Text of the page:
I have literally only been to Israel (and Tel Aviv) twice, but perhaps this actually makes me more eligible than others to judge a guidebook by its cover. Why? Because whether I return in six months or three years, I’m still enough of a newbie to need a guidebook. Preferably one that doesn’t make me look like a tourist who needs a guidebook. Which is exactly why I smiled when Wallpaper*’s City Guide: Tel Aviv landed on my desk. Its solid purple cover reveals almost absolutely nothing of the fact that inside lies a beautifully modern, highly curated, insiders’ guide to Tel Aviv — “the areas you need to know and why.”
Wallpaper*’s Guide would really best serve travelers interested in experiencing a more relaxed tour through Tel Aviv by walking through its neighborhoods, shopping its local farmers’ markets, and leaving with a package of the city’s best coffee. Those who are more used to run-throughs of the “obvious” destinations (major museums, archeological sites) must understand that Tel Aviv is not known for its historical landmarks. As the guidebook’s editors rightly point out, this young, vibrant city must be valued for its energy and status as Israel’s cultural capitol. In this vein, the City Guide directs visitors to the “best” (albeit mostly highbrow) local hotspots for dining, shopping, partying, practicing yoga, and more.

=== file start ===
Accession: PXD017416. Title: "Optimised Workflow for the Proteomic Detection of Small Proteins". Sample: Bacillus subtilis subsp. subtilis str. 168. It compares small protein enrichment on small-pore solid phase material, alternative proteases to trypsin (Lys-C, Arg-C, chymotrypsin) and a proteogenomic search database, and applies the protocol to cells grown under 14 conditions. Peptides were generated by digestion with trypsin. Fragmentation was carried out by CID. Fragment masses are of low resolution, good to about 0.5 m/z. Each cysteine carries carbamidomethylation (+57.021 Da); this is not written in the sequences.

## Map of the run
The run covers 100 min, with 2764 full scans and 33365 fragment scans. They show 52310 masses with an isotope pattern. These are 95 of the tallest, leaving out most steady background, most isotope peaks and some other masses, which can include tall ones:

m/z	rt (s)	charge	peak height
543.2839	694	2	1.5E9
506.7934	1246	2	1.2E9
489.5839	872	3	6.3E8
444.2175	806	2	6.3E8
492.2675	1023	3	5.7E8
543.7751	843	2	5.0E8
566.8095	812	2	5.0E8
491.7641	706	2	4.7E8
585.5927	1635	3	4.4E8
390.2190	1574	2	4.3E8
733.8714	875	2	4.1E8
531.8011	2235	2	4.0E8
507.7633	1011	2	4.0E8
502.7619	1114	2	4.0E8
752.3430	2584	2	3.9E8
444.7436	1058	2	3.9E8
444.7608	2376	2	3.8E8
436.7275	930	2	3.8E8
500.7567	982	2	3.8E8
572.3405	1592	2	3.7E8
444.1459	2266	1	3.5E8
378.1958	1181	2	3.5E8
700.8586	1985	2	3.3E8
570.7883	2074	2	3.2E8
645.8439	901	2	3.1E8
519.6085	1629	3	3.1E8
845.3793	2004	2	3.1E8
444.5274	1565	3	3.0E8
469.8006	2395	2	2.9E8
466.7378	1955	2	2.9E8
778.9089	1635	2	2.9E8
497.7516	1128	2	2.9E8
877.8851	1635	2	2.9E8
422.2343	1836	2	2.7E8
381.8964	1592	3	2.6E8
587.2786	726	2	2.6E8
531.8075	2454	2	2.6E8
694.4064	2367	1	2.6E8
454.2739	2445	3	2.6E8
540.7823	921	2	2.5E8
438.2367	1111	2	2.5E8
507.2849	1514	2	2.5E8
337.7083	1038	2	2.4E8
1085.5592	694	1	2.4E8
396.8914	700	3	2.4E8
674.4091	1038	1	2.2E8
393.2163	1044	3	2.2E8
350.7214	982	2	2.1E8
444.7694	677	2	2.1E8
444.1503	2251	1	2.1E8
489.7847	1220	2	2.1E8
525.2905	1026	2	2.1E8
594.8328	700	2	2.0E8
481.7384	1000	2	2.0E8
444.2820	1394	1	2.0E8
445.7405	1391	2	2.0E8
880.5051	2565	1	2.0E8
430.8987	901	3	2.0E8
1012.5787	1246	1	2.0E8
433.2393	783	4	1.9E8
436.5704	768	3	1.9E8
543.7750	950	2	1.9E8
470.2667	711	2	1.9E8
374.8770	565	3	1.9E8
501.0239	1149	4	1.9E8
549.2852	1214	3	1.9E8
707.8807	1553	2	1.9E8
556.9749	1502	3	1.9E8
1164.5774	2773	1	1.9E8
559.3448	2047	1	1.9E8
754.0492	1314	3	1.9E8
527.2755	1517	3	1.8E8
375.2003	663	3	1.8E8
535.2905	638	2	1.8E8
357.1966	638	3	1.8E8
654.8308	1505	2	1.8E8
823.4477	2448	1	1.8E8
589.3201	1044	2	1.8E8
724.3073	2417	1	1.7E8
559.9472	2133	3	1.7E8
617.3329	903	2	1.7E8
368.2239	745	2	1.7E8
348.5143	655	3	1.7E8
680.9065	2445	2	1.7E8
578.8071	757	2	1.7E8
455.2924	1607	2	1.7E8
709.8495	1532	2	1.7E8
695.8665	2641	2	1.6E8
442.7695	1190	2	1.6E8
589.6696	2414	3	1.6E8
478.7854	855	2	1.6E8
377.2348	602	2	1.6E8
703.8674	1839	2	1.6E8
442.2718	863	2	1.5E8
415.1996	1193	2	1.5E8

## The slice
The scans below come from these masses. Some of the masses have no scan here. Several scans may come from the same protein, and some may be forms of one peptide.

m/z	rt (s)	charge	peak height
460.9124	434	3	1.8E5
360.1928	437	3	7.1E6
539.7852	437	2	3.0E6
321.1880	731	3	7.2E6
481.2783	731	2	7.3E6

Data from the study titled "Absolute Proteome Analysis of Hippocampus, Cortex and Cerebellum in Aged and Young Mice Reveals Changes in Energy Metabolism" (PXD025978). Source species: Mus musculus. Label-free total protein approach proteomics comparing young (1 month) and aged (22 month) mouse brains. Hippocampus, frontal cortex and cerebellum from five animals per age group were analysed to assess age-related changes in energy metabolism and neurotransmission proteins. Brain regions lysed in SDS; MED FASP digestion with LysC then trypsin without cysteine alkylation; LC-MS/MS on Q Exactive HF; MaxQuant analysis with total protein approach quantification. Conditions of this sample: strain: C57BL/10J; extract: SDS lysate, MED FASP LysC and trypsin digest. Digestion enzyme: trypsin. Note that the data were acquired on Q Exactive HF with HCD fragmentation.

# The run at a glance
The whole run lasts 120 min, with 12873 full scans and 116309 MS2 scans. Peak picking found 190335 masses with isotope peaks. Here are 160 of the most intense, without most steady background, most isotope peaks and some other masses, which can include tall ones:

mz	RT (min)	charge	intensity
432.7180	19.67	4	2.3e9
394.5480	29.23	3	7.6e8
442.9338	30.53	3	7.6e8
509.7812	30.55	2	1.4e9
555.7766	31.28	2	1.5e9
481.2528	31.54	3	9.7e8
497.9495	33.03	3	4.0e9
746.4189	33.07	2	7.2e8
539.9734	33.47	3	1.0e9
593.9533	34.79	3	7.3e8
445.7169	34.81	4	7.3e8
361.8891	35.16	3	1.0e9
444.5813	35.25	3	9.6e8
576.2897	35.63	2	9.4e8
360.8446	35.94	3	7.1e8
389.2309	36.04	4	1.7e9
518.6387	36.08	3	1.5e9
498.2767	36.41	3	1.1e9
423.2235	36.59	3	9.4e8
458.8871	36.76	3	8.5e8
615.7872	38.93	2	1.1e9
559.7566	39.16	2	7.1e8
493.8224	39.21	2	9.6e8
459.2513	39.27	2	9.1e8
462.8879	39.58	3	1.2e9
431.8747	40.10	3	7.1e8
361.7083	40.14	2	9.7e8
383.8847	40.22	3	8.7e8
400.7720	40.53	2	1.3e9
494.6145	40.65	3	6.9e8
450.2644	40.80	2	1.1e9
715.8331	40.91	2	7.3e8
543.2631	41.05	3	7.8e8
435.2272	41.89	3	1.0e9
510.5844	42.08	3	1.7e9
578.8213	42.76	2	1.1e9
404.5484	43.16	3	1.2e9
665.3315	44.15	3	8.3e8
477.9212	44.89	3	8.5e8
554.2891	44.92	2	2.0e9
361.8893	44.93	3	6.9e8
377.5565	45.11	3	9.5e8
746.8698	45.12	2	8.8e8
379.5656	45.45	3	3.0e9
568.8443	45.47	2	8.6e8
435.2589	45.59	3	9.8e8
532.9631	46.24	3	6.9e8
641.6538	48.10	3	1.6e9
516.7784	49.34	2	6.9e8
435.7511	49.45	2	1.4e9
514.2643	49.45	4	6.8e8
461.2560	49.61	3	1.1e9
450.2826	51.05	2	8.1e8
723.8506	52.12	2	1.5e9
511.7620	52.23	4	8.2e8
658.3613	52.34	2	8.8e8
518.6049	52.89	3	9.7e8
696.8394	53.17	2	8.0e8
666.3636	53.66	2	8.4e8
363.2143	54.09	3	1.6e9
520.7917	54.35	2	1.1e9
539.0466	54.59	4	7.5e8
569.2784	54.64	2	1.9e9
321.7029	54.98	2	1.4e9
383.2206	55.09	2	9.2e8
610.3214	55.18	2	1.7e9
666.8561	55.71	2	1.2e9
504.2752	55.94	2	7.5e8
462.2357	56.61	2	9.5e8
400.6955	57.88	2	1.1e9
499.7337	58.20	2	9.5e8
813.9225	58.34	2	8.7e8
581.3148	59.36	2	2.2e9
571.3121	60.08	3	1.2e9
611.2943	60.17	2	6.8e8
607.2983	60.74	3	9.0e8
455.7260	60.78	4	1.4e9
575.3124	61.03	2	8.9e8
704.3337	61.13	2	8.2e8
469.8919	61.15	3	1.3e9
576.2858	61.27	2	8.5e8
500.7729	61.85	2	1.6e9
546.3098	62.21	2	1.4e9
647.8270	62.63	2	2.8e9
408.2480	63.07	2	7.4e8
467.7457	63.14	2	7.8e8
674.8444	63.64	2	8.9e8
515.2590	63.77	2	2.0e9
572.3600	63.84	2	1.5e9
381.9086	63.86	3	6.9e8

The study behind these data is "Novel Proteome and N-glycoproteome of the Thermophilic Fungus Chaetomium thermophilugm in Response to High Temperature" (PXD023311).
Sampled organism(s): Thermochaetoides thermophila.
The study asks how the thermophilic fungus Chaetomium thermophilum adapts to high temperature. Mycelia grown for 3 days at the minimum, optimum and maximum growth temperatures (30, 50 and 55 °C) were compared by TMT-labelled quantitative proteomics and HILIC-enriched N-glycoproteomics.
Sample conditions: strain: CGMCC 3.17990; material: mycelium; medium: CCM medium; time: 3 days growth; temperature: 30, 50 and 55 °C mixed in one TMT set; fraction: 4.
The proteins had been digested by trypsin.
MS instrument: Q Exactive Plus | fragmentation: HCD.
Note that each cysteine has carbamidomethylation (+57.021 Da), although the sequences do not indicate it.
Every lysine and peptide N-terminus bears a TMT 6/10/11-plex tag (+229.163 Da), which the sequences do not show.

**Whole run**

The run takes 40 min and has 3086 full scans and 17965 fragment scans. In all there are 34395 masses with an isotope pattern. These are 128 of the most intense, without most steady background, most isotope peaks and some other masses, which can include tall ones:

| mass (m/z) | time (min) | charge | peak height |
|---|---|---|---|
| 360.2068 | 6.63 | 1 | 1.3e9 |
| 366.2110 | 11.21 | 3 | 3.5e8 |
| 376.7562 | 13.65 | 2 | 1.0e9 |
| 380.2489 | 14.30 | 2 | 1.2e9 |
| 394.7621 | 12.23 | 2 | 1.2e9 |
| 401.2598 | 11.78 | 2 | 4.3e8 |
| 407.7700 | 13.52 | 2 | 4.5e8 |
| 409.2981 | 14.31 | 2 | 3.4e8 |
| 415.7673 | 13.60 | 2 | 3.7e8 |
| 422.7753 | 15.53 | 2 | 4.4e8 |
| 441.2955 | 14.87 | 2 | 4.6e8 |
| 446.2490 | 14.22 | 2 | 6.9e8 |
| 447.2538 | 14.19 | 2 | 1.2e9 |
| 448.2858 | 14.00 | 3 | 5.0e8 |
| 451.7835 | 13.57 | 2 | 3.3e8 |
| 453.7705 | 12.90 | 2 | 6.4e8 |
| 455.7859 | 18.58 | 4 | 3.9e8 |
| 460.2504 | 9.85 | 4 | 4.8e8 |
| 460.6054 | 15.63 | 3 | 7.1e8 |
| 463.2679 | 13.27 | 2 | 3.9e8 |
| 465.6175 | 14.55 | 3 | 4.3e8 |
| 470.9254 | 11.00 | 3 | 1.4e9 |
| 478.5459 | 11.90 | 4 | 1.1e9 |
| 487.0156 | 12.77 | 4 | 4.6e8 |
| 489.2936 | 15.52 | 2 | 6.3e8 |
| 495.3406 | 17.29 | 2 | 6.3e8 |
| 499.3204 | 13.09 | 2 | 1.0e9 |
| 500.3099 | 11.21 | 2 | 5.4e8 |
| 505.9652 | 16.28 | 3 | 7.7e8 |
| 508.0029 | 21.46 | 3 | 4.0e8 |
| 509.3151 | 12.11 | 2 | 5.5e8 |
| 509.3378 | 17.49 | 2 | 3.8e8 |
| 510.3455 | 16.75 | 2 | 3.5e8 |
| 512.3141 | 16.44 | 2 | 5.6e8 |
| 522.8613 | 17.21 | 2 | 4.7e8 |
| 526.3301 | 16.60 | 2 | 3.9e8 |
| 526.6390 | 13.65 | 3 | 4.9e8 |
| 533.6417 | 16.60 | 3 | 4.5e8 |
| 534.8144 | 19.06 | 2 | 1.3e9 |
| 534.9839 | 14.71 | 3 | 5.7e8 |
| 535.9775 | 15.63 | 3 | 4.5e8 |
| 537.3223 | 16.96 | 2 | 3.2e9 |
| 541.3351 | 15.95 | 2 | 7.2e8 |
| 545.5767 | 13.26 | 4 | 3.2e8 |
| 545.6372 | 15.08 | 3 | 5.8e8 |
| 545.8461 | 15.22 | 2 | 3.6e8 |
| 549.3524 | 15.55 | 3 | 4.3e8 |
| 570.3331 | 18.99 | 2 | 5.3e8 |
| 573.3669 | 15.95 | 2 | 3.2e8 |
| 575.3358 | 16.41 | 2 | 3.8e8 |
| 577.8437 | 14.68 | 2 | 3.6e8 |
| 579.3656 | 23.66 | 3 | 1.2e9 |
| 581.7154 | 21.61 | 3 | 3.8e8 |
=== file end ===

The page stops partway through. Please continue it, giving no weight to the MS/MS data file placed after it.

Perfect because it’s not overwhelming, yet imperfect for its clear prejudice toward more moneyed travelers, the Wallpaper* City Guide is ultimately a pretty good choice for tourists of all types. Of course such a small book can’t possibly include every single “where-to” and “how-to,” but its stunning images and easy-to-flip-through category tabs make for an aesthetically pleasing experience, one that makes you feel like you’ve begun to tour the city even before you arrive.